A University’s Plan to Fight Active Shooters: Branded Hockey Pucks
No matter the struggles of our beloved Philadelphia Flyers, the Promo Marketing crew will always melt over all things hockey. That compulsion combined with our enthusiasm for promotional products in an interesting way yesterday, as we learned that Oakland University, as what officials have dubbed a “last resort” against a possible active shooter situation, is enlisting branded hockey pucks in the quest to curtail carnage.
Official statement from Oakland University. pic.twitter.com/UQVfo9RBaL
— Oakland University (@oaklandu) November 28, 2018
The Michigan-based school serves great portions of the Metro Detroit area, and since Detroit—owing to the success of its NHL constituent, the Red Wings—has trademarked “Hockeytown” as one of its nicknames, one could say the decision makes solid sense based solely on pairing a product and a region regarded for exceptional use of said good. However, we know that far more than appreciation for the sport registers as the motivation behind the use of the pucks.
According to the ALICE Training Institute, most U.S. government agencies accept the definition of an active shooter as “an individual actively engaged in killing or attempting to kill people in a confined and populated area.” This year has proven a horrendous one for mass shooting incidents, so the university, having consulted with local law enforcement figures, believes that pucks, which weigh between five-and-a-half and six ounces, could work to deter a weapon-wielding assailant.
One could engage in skepticism over the thought of trying to suppress a shooter by hurling pucks at him/her, but we must also remember that the school has cited their use as a last resort should a situation develop, with running and hiding as the leading suggestions. According to a Nov. 27 account by The Detroit News, the puck purchases thus far total 2,500, with more than two-thirds set to go to students and the rest already in the possession of their professors. Five months after a training session on surviving an active shooter situation made mention of the objects as deterrents, the rubber discs have the backing of the school’s chapter of the American Association of University Professors, whose logo appears on the pucks.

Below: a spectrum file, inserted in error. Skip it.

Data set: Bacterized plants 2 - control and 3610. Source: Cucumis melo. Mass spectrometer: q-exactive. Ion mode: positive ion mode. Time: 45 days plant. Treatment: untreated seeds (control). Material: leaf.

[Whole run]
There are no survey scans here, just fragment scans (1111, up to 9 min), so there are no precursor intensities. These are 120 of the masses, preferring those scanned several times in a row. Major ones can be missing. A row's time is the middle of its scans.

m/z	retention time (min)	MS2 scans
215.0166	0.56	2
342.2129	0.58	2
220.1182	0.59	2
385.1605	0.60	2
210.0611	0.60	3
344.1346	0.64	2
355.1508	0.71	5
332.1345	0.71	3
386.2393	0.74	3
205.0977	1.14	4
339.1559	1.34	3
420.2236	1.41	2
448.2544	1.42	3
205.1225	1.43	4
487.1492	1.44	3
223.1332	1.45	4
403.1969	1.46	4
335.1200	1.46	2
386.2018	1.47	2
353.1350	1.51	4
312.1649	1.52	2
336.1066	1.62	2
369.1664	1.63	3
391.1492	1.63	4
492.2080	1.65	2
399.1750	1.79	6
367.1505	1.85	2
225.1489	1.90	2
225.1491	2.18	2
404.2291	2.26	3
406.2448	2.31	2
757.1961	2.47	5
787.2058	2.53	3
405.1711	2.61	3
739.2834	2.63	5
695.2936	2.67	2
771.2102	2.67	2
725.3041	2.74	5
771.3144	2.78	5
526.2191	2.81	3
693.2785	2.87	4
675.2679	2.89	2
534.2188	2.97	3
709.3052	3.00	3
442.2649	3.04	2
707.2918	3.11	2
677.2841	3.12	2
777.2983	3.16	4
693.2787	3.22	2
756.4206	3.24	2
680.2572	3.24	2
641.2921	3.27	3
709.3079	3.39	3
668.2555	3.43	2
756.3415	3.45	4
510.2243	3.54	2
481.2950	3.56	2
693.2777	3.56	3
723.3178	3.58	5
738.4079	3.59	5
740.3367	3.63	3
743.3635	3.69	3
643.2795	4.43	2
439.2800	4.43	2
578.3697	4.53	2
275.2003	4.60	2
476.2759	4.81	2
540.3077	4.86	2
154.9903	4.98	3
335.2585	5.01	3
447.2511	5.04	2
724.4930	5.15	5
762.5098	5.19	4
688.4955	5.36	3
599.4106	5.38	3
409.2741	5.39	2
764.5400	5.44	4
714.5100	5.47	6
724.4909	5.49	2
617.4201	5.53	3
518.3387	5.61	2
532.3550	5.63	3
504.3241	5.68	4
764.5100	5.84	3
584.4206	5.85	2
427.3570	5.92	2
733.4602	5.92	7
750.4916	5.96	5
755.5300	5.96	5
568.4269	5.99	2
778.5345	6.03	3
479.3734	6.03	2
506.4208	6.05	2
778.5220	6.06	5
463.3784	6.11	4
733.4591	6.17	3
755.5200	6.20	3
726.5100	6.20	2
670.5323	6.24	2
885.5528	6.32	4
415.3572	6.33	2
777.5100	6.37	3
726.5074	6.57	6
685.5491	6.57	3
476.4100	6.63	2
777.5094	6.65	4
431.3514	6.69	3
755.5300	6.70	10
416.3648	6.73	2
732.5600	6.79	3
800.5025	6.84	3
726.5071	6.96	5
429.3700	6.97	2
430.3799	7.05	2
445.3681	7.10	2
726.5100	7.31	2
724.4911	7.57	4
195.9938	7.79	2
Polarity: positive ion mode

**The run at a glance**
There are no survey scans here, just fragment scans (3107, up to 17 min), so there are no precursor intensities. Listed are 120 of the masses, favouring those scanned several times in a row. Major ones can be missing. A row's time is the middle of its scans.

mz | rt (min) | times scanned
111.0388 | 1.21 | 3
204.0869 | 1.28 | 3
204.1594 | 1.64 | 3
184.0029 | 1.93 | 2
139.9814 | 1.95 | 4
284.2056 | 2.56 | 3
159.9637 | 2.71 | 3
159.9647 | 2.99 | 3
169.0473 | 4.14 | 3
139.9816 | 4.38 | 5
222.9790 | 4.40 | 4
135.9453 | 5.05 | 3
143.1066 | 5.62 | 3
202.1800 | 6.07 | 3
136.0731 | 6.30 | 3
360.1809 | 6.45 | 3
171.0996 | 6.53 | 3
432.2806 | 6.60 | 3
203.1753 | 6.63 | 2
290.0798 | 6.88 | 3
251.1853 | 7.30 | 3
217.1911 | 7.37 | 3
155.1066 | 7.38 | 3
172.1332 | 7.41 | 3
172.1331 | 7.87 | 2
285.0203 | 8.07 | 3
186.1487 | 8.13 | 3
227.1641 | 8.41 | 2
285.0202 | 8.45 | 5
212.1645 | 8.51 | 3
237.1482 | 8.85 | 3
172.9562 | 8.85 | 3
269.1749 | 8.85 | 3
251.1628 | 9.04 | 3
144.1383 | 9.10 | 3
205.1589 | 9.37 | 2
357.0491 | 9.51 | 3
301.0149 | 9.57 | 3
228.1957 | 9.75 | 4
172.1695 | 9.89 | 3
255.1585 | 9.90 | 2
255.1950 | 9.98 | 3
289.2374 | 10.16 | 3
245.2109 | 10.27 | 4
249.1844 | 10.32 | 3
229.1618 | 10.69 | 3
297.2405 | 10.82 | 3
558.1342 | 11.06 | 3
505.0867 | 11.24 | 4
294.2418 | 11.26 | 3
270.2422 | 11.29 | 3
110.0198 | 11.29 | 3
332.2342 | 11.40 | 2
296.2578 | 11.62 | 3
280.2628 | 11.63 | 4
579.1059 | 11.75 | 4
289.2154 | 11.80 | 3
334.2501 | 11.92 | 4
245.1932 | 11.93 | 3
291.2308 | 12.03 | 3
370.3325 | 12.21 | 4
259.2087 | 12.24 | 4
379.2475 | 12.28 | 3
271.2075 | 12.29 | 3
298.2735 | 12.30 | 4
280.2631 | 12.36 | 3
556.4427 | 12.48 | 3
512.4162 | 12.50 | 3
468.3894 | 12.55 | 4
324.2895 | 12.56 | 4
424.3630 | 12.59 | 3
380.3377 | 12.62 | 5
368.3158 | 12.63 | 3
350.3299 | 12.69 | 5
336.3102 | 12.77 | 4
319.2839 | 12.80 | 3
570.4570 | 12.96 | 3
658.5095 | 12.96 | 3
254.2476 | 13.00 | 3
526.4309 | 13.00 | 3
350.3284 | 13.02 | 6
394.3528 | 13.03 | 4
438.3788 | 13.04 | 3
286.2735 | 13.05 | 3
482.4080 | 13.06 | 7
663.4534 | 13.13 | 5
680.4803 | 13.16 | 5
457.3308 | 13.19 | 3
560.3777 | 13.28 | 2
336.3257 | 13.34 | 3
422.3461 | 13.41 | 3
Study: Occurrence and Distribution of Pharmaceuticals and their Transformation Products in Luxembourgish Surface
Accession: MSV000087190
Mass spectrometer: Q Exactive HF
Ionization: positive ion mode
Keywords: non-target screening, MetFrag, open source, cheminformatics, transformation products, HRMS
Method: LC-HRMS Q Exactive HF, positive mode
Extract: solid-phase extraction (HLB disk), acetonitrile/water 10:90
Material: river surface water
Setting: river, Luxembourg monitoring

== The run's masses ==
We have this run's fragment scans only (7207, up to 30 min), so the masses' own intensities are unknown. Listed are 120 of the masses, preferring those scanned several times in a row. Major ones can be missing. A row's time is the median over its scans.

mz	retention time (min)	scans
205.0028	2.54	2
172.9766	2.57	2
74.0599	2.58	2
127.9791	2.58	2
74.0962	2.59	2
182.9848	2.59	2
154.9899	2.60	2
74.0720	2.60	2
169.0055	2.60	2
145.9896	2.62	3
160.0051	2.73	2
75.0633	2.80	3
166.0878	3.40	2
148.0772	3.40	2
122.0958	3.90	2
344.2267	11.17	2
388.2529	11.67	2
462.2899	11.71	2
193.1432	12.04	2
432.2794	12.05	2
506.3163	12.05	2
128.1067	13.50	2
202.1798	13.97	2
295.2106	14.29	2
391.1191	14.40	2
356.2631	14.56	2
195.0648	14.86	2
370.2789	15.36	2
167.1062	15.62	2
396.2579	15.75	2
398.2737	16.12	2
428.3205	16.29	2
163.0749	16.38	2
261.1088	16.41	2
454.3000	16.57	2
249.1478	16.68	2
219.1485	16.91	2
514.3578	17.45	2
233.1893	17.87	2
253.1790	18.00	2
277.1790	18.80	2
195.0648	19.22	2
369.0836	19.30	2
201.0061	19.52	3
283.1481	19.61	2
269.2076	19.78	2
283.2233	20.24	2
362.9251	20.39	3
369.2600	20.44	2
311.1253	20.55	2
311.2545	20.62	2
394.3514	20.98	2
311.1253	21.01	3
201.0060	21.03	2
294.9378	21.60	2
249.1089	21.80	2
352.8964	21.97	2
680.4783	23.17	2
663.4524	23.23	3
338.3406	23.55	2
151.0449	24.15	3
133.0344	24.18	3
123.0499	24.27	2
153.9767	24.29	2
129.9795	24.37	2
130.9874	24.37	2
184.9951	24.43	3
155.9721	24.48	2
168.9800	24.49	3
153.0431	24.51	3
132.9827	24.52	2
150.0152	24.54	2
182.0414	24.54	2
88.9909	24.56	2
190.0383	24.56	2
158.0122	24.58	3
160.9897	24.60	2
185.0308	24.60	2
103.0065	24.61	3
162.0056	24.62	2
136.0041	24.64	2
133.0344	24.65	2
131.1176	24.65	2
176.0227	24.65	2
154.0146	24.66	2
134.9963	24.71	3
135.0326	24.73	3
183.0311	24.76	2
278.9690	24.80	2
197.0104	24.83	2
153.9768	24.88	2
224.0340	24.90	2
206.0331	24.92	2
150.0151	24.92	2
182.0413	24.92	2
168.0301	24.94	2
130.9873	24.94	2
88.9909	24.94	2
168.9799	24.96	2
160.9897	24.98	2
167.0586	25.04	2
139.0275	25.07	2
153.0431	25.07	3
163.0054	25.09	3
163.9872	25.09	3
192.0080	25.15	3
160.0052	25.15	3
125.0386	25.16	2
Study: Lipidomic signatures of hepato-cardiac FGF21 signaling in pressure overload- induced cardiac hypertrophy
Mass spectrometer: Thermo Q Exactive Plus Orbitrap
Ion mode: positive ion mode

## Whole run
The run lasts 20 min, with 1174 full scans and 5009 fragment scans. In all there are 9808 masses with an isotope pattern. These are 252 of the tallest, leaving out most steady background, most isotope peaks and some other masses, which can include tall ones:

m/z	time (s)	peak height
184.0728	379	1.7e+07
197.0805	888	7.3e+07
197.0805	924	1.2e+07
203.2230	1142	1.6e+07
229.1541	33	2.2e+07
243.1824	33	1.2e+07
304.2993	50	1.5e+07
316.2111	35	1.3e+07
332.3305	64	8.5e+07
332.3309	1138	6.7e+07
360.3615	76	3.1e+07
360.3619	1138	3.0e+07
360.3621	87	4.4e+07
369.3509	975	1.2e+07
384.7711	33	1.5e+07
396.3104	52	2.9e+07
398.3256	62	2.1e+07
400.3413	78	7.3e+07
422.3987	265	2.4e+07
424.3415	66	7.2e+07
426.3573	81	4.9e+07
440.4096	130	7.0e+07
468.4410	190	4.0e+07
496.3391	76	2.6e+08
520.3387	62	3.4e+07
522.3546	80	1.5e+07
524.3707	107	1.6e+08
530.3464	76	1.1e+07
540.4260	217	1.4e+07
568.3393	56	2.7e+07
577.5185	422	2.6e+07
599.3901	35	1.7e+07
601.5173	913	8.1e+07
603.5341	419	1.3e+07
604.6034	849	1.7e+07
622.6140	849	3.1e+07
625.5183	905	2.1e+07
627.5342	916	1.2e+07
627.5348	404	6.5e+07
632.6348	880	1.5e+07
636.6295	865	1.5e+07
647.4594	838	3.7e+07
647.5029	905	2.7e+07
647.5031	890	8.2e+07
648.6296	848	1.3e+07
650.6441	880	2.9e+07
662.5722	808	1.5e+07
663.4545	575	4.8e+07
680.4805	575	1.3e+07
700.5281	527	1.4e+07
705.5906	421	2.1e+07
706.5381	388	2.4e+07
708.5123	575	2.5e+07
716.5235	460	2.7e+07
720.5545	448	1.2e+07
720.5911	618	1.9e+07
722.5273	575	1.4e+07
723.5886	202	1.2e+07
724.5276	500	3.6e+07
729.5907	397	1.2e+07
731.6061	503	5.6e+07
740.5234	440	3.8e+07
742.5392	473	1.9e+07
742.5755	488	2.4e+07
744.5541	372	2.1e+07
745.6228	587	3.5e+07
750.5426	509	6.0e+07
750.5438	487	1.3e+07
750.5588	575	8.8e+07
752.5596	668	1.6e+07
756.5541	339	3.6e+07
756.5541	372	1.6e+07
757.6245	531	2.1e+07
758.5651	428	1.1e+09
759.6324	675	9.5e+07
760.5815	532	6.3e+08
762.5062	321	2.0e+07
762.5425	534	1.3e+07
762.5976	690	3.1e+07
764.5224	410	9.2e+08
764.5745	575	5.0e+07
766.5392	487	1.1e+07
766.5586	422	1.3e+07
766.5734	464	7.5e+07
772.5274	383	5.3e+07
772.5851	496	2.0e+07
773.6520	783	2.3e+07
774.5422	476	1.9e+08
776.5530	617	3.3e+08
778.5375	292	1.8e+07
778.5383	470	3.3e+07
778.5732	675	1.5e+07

Students & Faculty @OaklandU started an all university fund drive account to pay for installation of classroom door locks that can be locked from inside class. #RunHideFight This puck can be thrown at an intruder if forced to fight. Can be used as doorstop too for our old doors. pic.twitter.com/6Ume92PwWp
— Dr. Ken Mitton (@kpmitton) November 21, 2018
We are all for branding, but it is indeed sad that the union even had to consider placing its identifier on projectiles that are better suited for intimidating goalies than they are for trying to scare those bent on taking lives. However, it is commendable that the association has made apparent that it will not stand for needless aggression against any classroom-situated individuals. To enhance its stance on the sanctity of safety, the union is also confident that the success of the defense strategy can engender funds for the purchase of interior door locks for classrooms, as the pucks all bear unique identification numbers through which recipients can make donations to that cause.
With $10,000 accumulated thus far from the association and the student congress, that campaign could come to include thousands more dollars through the learners’ and instructors’ generosity, and one could posit that when the pucks run out, which association president Tom Discenna expects for them to do in the not-too-distant future, there could exist another branding opportunity for an entity if registrants buy more pucks or other items to use as attack deterrents.
We dearly hope that no such active shooter situation ever occurs at Oakland University or any other educational setting. But if law enforcement officials are leaning toward suggesting that—even as a last resort—those in such matters consider fighting back, branded pucks and other projectiles could be chances for organizations to raise awareness and show support for safe classrooms and institutions. Yes, the thought of using ordinary objects to defend against actual weapons sounds frightening, but in the fight against violence, it seems, any suggestion can prove viable.